The topic of violence and warfare in indigenous societies sounds deceptively stuffy and academic, but it’s actually a very important philosophical and political question that relates directly to the entire human world, and I doubt if that point is lost on Prof. Steven A Pinker, see here for one of his recent lectures: https://www.youtube.com/watch?v=J4028ZG6z5I, and his main inspiration, the anthropologist Lawrence Keeley. It all goes back to the 17th century philosopher Thomas Hobbes who pioneered the idea that the modern world rescued us from some kind of Dark Age of savagery. Pinker says in as many words: “Hobbes was right”. Pinker’s opinion is that the last five millennia of “civilization” has had a very calming effect on human nature. Actually I’m not really interested in most of his lecture and I certainly do not wish to extinguish its optimistic tone; what concerns me is the first twelve minutes or so where he talks about violence in “non-state” cultures and how they compare to civilization. There is another side to the story; a man who goes by mononym of “Gyrus” has written a book challenging Pinker and Keeley’s ideas on the changes between prehistory and history; his official webpage contains a link to a free PDF download of the book, War and the Noble Savage, and an illustrated audio lecture from 2009, see: http://dreamflesh.com/projects/war-noble-savage/. Gyrus disagrees with Pinker and Keeley’s judgement, which based on a very simplistic single-axis data analysis system which seems to make sense at first glance: the ratio of deaths by violence per proportion of the population. It doesn’t take into account the fact that non-state people lived in far smaller social units, which were themselves parts of regional communities that were smaller in population than modern ones by an order of magnitude. “Jivaro Indians have five times the murder rate of Colombia!” Sounds impressive; it give you the notion that the Jivaro spend all their time walking round with clubs trying to shatter each other’s skulls… until you realize there are only a few thousand of these guys and that “five times the murder rate of Colombia” in such a small population works out at around one murder per century. Pinker also fails to understand that many of the so-called “war deaths” in these societies were not caused by war as we know it. They happened as a result of engaging in extremely violent sports that were often used to resolve conflict, as an alternative to warfare; in fact in some indigenous cultures the concept of war as we understand it today, the ruthless, pragmatic, amoral and unrestrained killing of our fellow man, was unknown. However when it comes to environmental harmony, the Hobbesians are only too happy to hang their whole hypothesis onto population levels. In truth we don’t know anything about whether prehistoric people were aware of the need to care for the planet because they left no written records, however the contemporary testimony of the few remaining indigenous cultures in the modern world shows a remarkable level ecological awareness and a deep and wise appreciation for our planetary home, see: http://hpanwo.blogspot.co.uk/2007/11/chief-seattles-letter.html.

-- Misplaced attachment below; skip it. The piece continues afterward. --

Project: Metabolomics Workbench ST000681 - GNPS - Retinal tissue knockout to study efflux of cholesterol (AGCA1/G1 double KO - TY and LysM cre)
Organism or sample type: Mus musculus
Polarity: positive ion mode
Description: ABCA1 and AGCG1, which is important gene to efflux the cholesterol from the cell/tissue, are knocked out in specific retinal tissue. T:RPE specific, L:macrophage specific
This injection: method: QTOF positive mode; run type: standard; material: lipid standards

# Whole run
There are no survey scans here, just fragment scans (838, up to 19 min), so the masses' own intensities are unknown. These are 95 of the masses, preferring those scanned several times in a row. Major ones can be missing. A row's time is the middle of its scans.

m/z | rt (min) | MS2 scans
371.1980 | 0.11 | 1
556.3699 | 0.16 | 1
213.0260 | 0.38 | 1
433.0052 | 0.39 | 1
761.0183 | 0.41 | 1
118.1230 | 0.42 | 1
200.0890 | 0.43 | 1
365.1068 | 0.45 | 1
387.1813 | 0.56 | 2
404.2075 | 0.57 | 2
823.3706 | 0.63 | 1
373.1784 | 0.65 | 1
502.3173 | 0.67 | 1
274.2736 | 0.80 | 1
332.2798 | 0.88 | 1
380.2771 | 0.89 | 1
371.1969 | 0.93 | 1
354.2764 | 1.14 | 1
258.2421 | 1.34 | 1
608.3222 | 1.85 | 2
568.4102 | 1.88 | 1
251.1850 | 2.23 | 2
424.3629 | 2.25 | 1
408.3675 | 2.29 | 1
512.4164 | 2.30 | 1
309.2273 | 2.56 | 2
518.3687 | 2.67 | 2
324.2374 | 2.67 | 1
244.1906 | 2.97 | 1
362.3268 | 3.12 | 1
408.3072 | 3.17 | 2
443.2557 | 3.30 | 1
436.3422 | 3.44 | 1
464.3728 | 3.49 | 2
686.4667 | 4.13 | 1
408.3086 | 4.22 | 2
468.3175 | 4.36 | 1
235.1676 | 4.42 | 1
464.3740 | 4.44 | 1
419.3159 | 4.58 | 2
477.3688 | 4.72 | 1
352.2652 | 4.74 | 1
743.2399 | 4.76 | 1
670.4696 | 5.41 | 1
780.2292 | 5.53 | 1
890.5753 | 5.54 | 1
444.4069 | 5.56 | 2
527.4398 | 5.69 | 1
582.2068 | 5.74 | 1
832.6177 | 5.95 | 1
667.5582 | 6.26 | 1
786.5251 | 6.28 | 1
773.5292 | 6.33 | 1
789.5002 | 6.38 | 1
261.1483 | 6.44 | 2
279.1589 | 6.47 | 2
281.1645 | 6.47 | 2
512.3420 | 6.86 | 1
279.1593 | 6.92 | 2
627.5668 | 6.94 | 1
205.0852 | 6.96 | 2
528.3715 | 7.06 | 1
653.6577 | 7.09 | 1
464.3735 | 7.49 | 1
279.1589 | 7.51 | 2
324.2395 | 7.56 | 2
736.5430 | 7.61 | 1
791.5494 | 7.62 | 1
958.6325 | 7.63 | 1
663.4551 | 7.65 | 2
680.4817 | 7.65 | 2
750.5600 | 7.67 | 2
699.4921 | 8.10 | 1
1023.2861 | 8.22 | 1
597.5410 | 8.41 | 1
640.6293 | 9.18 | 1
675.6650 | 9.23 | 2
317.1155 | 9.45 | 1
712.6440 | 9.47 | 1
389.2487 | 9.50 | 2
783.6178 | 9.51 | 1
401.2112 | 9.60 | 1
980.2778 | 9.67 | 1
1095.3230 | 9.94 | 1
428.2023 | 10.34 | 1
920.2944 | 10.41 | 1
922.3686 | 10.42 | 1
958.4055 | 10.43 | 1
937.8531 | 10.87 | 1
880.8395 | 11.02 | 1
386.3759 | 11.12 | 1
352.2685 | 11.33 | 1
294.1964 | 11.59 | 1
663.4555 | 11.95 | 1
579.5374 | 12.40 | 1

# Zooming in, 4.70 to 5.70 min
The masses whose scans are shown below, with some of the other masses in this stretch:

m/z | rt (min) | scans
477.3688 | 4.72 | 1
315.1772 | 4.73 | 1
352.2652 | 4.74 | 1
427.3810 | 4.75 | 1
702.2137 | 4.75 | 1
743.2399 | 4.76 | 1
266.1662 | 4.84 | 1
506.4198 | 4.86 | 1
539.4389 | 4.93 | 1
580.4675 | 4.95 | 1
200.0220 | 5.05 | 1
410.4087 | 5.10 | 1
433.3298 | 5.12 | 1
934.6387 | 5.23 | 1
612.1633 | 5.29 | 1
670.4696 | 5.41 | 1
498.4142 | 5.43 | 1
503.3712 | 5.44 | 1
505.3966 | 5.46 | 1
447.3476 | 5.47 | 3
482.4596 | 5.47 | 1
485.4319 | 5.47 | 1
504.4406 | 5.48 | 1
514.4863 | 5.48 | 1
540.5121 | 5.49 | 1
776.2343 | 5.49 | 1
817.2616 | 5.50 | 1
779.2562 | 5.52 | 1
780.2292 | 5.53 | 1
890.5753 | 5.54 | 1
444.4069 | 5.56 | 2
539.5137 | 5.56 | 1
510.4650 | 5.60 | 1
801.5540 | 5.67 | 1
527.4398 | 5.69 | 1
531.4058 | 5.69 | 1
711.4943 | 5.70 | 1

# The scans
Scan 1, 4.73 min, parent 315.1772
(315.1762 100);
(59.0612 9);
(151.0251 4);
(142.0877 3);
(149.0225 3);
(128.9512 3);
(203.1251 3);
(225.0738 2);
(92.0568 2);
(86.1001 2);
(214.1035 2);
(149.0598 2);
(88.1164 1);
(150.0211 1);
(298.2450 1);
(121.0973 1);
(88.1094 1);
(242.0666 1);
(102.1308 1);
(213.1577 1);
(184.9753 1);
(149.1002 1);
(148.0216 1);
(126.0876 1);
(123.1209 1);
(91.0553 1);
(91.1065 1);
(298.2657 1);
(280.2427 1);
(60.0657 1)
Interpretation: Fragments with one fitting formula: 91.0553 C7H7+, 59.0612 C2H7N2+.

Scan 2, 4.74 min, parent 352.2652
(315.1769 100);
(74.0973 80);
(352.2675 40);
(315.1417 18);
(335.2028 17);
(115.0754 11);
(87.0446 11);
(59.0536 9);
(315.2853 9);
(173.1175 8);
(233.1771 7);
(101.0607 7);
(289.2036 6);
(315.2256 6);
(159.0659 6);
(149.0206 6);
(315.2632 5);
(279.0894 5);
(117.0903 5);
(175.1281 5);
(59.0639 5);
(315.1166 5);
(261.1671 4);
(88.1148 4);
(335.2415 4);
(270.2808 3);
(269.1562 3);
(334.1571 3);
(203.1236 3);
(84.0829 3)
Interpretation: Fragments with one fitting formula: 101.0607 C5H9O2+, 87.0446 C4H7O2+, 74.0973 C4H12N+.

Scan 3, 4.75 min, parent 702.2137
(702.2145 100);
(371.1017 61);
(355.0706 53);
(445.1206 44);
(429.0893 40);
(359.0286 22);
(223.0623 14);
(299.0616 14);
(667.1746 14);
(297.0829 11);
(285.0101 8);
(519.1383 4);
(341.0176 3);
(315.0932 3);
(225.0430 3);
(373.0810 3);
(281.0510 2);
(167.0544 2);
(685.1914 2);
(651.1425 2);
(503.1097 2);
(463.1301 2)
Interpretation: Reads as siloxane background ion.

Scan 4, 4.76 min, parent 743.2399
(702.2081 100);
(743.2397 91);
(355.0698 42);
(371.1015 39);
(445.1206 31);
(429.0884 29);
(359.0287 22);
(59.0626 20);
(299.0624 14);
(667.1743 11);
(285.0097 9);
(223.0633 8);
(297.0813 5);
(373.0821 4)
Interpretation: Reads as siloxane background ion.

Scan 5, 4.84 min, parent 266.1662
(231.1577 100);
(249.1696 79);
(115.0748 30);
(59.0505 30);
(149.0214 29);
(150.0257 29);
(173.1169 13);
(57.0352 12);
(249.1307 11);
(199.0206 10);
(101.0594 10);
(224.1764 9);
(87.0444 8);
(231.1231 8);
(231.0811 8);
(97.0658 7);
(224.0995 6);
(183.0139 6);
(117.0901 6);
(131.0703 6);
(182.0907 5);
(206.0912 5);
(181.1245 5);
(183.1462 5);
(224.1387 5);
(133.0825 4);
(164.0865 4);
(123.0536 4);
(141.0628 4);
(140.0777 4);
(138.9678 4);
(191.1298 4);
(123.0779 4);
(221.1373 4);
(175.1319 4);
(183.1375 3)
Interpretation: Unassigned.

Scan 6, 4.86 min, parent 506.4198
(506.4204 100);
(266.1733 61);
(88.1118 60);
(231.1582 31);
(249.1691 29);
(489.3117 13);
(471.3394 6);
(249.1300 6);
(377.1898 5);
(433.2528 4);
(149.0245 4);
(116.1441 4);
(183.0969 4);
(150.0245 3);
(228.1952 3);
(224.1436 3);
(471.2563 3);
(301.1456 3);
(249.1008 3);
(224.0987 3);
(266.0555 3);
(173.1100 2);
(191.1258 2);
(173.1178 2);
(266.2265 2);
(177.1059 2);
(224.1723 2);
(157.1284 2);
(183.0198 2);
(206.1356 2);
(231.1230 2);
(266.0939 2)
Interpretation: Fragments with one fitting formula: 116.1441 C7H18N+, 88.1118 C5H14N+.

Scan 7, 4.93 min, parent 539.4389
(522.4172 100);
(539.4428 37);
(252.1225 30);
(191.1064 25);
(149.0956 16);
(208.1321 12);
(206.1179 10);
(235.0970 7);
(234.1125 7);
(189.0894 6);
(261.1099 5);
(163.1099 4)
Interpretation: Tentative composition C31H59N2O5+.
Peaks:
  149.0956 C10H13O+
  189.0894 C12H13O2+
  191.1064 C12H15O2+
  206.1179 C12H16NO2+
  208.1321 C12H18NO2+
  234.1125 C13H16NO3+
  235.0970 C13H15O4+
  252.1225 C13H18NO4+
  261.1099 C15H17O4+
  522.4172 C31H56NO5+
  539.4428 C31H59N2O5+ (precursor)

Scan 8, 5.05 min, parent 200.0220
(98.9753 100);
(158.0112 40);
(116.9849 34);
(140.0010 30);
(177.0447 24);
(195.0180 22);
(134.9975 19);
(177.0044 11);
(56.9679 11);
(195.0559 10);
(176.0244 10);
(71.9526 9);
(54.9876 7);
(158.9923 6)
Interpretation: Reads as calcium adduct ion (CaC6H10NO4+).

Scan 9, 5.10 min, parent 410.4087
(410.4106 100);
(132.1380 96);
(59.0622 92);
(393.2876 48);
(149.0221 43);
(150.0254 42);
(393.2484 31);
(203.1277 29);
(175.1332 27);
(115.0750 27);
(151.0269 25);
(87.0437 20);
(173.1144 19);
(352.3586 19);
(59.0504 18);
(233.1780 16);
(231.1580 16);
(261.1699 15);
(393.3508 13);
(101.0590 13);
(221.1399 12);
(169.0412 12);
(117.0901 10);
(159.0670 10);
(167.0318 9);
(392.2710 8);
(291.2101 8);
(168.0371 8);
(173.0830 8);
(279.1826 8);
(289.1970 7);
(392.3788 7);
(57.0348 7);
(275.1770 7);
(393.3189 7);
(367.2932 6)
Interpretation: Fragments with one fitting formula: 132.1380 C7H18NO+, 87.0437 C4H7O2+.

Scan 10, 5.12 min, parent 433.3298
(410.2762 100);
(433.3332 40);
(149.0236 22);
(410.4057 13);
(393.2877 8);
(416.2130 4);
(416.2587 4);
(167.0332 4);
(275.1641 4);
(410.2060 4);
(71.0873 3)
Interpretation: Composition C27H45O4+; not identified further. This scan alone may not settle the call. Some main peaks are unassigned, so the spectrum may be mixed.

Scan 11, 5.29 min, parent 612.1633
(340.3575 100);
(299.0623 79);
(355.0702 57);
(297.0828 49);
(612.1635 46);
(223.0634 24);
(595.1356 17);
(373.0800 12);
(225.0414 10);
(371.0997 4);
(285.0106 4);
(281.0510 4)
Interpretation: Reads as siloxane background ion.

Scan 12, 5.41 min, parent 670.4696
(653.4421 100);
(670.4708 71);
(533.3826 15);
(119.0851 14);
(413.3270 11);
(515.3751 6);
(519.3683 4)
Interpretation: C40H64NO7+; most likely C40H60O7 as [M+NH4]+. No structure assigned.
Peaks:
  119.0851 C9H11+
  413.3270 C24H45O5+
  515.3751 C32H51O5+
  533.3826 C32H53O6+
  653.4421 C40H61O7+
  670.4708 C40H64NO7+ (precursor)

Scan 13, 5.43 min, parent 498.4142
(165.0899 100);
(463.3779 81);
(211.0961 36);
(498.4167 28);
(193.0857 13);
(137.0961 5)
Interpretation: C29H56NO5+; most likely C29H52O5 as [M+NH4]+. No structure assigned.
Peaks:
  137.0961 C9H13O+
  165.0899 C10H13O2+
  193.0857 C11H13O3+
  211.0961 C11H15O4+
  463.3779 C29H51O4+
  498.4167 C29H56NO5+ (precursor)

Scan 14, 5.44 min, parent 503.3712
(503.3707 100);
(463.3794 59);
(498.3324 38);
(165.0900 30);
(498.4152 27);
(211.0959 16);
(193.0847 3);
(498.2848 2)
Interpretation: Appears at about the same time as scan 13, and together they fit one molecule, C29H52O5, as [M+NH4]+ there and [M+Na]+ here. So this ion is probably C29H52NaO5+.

Why is the nature of indigenous societies such an important political and philosophical question? Because if we can prove that malice, greed, misanthropy and indifference to the environment are hardwired into the evolutionary character of human beings, it eases our conscience considerably when we look at the world around us today; everything from school bullying to nuclear attacks. At the end of the day, isn’t it just people being people? Some of us have a desperate need to believe this, because it lets us off the hook; it saves us from feeling any shame about our behaviour and a cop-out from any sense of duty to make changes. However Gyrus’ research indicates a very different image of our past, one that we have to face up to. The fact is that there are many cultures in prehistoric times in which people simply did not harm each other. They had conflict of course; conflict is an inevitable dialectic of life, but they managed to sort out that conflict in a civilized manner. These societies were not devoid of violence, but the violence was of a different nature. As I said above, they often played brutal games of mortal combat. Good examples of such cultures are Catal Huyuk in Turkey and the Temple Builders of Malta. I recommend this documentary by Richard Rudgley, see: http://watchdocumentary.org/watch/secrets-of-the-stone-age-episode-01-the-wisdom-of-the-stones-video_bff135097.html. One of the most significant stories of the Conquest of the Aztecs was the justification for it by the Conquistador Hernan Cortes. He railed against the viciousness of the Aztecs because they were so “warlike”. And it’s true, the Aztecs were constantly at war with their neighbours. But Cortes beat them because he laid siege to their capital Tenochtitlan and this stumped the Aztecs; because Cortes was targeting innocent bystanders, women and children etc. This was an alien concept to the Aztecs; when they fought wars amongst other indigenous nations they never harmed innocent people and only killed other soldiers. We’ve got to be wary of the falsehoods people like Pinker and Keeley are spreading because such concepts are extremely attractive in a world where it is so emotionally tempting to find a good reason to turn away and not give a damn. “It’s just human nature, mate.” I’ve wondered about this question myself. Could Hobbes be right? Is all the cruelty and destruction in the world simply down to the natural instincts of upright, naked apes? That is best answered by asking, if this is just human nature, why does it need constant maintenance? If you look at the media, education and other forms of psychological manipulation, you’ll see the Powers-that-Be jump through hoop after hoop and sweat buckets in the effort to keep us at each other’s throats. Why do they bother? Why don’t they just sit back and watch the show while we tear each other to pieces? See here for more details: http://hpanwo-voice.blogspot.co.uk/2012/11/thats-just-human-nature-man.html. It’s worth bearing in mind that Thomas Hobbes believed in the need for a one-world government which he called “Leviathan”; he was far from unbiased.